Snippets: Mini series: S1 E1

It started like all the other designer drug crazes. No one had ever heard of it until it was everywhere. The symptoms of a hit were almost instant. The body temperature raised in response to the drug and kept rising until the person was in a hallucinogenic fever state. Then the crazy would kick in and they would attack anything that moved. The extream violence resulted in crazed packs of addicts looting, mugging, murdering and occasionally eating people.

It got so bad so quickly that entire suburbs were quarantined. Sadly, the first responders and majority of hospitals didn’t know that it spread like rabies on steroids. Their infected patients were up and biting in 48 – 72 days. Which means that a lot of people got infected, and it spread beyond control. Leaving us here.

Eating a borderline mouldy sandwich, legs swinging over the edge of the highway bridge leading out of the city, watching the sunrise, eyes set on scanning the horizon for smoke columns of possible survivors’ night fires.

By us, of course, I mean me myself and I. I had thought of finding a dog and training it for companionship and an extra set of eyes and ears, but the thought of losing companionship again stopped that idea before it took off. So I wandered alone, collecting resources and tools as well as equipment for starting up a farm. I was thinking long-term survival.

I had stayed in the city longer than I wanted to, almost 2 months, but I needed to gather everything I needed so that I wouldn’t have to go back in and leave wherever I settle.

I got up, stretched my legs and clicked my neck. I stood and watched the clouds lose their magical morning colours enjoying the opportunity to catch a breath. Until of course, I heard the distinctive short shuffle of a stray zombie preparing to pounce. I turned and drew my sharpened size 7 knitting needle. Out of all of the hobbies I’d had, nothing paid off like knitting.

I heard another shuffle and found the corresponding moving shadow under a nearby car. I took a deep breath.

Unlike the zombies of Hollywood, real ones are fast. But more than that, they are smart and tend band together to form deadly packs. If their bodies lose too much blood or organs they die just like people. What makes it difficult the kill them is the fact that they have no sense of self-preservation, and can’t feel pain. Their adrenaline and drug-fueled bodies keep fighting until it is literally unable to move. They sleep, but it’s more like a light nap, the slightest noise and they are up and at your throat.

I heard the gravel crunch as the zombie lunged out from behind the car. It’s deadly infectious claws gashing desperately at the space between us. I avoided it for long enough to figure out which side it was weaker on, then I made my move.

The only sounds to escape was the smack of my leather sleeved forearm knocking the zombies’ arm towards itself, and the animalistic grunt the zombie made as my needle pierced its temple. It’s body crumpled towards the floor, twitching as it’s deranged eyes darted around, no doubt watching the last of its nightmare hallucinations fade.

I searched it for anything of interest, but the poor thing didn’t have so much as a wallet on it.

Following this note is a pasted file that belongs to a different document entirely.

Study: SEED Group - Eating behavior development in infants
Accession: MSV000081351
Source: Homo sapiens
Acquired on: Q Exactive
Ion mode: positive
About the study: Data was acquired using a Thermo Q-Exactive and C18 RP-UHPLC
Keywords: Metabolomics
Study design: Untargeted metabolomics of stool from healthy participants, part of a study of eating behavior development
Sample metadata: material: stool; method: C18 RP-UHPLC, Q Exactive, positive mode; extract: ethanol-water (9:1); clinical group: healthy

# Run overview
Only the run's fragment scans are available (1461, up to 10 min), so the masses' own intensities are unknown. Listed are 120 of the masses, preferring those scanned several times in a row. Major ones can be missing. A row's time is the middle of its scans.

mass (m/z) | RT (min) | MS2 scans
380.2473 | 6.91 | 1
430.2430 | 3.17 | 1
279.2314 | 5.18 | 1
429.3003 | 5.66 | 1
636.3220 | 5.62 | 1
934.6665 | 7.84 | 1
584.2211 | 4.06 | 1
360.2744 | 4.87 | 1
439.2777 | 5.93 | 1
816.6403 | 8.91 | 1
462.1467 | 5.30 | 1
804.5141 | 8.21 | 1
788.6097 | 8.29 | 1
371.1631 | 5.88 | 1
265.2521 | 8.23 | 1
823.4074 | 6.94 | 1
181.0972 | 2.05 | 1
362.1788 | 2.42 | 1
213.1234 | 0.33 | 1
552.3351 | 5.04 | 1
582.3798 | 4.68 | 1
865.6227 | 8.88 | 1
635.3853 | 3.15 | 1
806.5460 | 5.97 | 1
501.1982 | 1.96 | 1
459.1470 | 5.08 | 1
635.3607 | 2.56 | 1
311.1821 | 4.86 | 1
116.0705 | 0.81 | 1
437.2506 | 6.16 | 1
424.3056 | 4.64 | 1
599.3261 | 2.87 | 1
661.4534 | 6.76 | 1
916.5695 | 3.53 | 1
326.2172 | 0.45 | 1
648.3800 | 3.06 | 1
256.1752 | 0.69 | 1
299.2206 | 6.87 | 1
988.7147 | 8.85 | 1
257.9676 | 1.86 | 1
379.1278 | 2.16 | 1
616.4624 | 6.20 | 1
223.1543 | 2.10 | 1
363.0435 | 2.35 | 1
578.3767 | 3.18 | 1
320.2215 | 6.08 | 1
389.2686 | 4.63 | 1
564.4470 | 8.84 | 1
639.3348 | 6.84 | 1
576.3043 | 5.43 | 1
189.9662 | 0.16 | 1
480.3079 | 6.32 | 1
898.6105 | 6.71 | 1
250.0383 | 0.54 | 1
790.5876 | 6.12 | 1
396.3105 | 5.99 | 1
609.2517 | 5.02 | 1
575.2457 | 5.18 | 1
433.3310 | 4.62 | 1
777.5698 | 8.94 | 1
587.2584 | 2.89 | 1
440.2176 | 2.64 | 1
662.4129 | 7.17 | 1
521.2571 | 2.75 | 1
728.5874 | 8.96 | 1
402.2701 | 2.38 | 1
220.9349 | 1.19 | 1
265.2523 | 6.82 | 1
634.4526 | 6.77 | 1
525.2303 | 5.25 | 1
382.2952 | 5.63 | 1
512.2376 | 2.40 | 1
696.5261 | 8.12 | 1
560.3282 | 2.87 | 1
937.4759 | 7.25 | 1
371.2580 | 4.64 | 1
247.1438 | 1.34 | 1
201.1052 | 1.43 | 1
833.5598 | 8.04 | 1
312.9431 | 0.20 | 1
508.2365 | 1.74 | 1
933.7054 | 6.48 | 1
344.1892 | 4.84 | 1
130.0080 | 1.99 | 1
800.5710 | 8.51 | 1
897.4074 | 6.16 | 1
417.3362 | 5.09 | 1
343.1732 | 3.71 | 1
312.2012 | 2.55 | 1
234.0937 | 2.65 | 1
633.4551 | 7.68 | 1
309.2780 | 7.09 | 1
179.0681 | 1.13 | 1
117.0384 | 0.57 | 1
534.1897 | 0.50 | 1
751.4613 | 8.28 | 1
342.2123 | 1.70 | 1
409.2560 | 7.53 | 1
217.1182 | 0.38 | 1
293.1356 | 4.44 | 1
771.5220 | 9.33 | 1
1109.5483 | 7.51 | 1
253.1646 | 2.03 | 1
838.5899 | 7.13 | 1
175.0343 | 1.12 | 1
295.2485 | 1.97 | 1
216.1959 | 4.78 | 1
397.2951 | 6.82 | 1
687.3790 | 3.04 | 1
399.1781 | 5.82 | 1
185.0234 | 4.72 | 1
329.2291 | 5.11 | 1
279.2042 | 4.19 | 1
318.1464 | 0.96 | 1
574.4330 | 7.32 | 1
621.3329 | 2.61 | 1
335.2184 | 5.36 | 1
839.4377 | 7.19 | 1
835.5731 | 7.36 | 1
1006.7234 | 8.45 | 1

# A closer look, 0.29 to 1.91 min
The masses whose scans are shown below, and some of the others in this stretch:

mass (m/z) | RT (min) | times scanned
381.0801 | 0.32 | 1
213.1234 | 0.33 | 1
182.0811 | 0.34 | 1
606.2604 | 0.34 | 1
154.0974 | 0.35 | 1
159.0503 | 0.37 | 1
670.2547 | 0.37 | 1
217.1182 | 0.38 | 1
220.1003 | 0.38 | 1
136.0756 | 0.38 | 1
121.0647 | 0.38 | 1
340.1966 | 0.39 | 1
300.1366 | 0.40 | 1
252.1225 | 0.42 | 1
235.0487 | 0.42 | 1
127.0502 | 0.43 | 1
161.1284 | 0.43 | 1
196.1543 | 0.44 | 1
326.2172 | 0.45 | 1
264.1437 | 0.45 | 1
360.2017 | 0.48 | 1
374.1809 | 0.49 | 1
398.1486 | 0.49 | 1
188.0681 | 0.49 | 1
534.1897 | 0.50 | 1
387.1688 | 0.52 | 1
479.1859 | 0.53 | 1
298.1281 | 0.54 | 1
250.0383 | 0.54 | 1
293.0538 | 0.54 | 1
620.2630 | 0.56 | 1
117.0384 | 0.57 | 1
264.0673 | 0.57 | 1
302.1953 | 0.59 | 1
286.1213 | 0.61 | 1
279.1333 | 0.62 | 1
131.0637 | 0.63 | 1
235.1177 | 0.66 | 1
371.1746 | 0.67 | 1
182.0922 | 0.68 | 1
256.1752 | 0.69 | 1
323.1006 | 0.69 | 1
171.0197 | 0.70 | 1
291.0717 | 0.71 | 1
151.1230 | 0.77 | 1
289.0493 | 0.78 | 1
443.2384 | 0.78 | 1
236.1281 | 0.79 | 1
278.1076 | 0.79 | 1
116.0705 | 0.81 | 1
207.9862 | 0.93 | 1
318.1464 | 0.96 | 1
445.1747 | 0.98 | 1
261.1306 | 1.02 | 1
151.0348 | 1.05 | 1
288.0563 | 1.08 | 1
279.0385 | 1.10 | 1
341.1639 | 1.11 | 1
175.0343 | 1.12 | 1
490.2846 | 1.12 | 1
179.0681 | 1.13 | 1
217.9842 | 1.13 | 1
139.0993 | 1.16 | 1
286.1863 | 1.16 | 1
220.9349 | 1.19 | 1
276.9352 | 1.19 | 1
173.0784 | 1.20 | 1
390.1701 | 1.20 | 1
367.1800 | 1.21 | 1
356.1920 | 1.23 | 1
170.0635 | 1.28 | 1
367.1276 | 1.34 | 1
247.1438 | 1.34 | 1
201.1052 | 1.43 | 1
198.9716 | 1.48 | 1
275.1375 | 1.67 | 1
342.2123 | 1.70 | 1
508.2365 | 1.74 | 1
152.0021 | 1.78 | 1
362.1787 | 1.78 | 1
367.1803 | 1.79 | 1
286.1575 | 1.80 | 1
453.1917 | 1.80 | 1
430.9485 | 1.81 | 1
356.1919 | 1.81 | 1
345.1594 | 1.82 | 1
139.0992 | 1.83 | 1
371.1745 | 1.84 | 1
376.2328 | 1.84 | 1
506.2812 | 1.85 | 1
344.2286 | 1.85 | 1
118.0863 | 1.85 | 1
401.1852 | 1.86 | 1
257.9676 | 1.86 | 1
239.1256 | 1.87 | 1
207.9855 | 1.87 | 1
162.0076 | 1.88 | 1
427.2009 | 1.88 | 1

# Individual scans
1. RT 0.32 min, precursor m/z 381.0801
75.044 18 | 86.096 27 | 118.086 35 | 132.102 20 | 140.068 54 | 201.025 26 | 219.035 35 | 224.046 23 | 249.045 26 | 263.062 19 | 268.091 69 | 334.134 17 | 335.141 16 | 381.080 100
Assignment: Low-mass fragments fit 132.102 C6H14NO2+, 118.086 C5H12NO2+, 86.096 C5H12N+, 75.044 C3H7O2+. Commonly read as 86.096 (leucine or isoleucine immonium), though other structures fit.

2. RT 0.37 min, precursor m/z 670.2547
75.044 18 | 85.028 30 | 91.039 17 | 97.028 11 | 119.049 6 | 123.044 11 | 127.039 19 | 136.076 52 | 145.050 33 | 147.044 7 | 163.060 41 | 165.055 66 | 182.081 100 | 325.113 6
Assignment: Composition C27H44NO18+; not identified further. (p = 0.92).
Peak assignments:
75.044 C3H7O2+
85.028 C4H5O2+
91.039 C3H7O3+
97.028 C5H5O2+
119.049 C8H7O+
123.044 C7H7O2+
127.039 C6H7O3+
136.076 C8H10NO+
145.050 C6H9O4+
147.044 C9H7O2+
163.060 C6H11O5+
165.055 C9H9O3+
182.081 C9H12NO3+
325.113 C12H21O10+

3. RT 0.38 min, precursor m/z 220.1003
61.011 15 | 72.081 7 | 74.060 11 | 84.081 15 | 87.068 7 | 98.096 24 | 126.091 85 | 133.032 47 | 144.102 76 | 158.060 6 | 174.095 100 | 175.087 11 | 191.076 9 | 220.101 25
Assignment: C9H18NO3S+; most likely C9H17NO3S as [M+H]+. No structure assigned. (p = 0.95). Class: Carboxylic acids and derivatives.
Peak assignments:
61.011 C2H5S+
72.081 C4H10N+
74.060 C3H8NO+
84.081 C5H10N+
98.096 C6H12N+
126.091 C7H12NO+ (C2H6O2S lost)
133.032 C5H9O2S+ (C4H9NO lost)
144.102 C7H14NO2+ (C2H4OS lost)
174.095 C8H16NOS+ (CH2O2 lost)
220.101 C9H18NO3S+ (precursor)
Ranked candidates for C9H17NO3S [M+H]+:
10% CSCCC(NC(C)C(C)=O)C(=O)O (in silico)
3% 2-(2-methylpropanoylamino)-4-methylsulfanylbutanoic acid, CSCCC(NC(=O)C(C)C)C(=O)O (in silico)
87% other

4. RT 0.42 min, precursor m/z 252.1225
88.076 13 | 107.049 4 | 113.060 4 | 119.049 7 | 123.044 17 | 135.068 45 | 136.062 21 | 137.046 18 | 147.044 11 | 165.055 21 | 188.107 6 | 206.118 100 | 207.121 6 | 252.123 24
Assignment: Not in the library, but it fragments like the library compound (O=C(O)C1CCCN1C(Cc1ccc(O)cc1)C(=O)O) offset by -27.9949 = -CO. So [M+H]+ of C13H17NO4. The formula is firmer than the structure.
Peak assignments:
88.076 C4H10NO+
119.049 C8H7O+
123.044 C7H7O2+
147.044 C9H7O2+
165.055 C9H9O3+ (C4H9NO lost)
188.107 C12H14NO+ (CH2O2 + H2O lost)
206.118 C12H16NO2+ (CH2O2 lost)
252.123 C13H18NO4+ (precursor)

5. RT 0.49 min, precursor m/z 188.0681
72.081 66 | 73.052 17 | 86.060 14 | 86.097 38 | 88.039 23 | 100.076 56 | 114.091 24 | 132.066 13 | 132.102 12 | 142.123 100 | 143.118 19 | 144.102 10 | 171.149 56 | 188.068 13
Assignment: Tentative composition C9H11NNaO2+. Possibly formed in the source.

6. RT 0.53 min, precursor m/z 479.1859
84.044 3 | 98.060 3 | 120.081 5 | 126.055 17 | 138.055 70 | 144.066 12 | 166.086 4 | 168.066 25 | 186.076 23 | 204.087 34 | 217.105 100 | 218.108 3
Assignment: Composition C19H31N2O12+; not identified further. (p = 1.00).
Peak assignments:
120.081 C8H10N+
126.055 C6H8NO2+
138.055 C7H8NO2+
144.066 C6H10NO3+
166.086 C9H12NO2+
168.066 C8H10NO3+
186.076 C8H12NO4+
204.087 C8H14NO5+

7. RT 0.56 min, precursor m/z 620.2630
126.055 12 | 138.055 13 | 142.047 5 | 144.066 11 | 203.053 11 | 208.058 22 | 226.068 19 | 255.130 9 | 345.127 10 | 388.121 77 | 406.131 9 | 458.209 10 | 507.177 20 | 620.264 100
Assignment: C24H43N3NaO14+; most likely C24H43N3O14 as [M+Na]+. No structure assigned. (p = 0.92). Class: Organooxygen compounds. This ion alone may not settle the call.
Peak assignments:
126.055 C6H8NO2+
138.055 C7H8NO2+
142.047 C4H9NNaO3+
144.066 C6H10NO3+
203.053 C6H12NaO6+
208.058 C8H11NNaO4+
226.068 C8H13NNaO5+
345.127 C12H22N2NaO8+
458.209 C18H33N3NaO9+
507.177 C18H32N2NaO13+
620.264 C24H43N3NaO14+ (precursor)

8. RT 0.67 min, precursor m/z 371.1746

“What a miserable way to die,” I said to nothing in particular.

It felt weird to talk. There had been no one to talk to since I was separated from my sister a month ago. Hot tears built up in my eyes. I wiped them away and walked towards my minivan. I’d stolen it from an impound lot after Megan and I got separated. I had enough petrol in canisters in the back row of seats to get me approximately 2,500km in the direction of my choosing.

I sat in the driver’s seat, my knuckles going white as my hands tightening around the wheel. I looked at the city in the review with a heavy gaze, removing a hand from the wheel and dropped it to the keys.

The hardest part was choosing to leave. I’d searched for her for weeks, spending the mornings foraging and the evenings going to every possible location I could think she would go. I left notes everywhere telling her where I was going. When I didn’t find her body in the mall where we were separated, I cried so hard that I couldn’t breathe. No body meant she’d either survived or turned. The more places I went to the more it felt like the latter.

What had finally pushed me to here was the thought of finding her infected and having to kill her. With that idea fresh in my mind, I turned the keys and the minivan roared to life. I looked at the few rows of seats and did a quick inventory: A couple bags of compost, a rucksack filled with seeds and another filled with fertilizers. Two drums of water and lots of full 5l bottles. A few bottles of bleach and some water purifiers. Three very good solar panels I had ripped of an edgy company’s roof, along with all the wiring and batteries I needed to use them. An arsenal of a military issue semi-automatic with a few boxes of ammo and a spare clip, a handgun with a dozen boxes of ammo, a machete and about 6 pairs of stupidly sharp knitting needles. Then, of course, enough long life food to make me sick of anything tinned or dehydrated, the necessities for a campsite, a couple how to books I thought would come in handy, and then some cooking equipment, spades, and lots of loose treasures I’d found.

I pulled off and headed towards uncertainty.

E2 >>>

 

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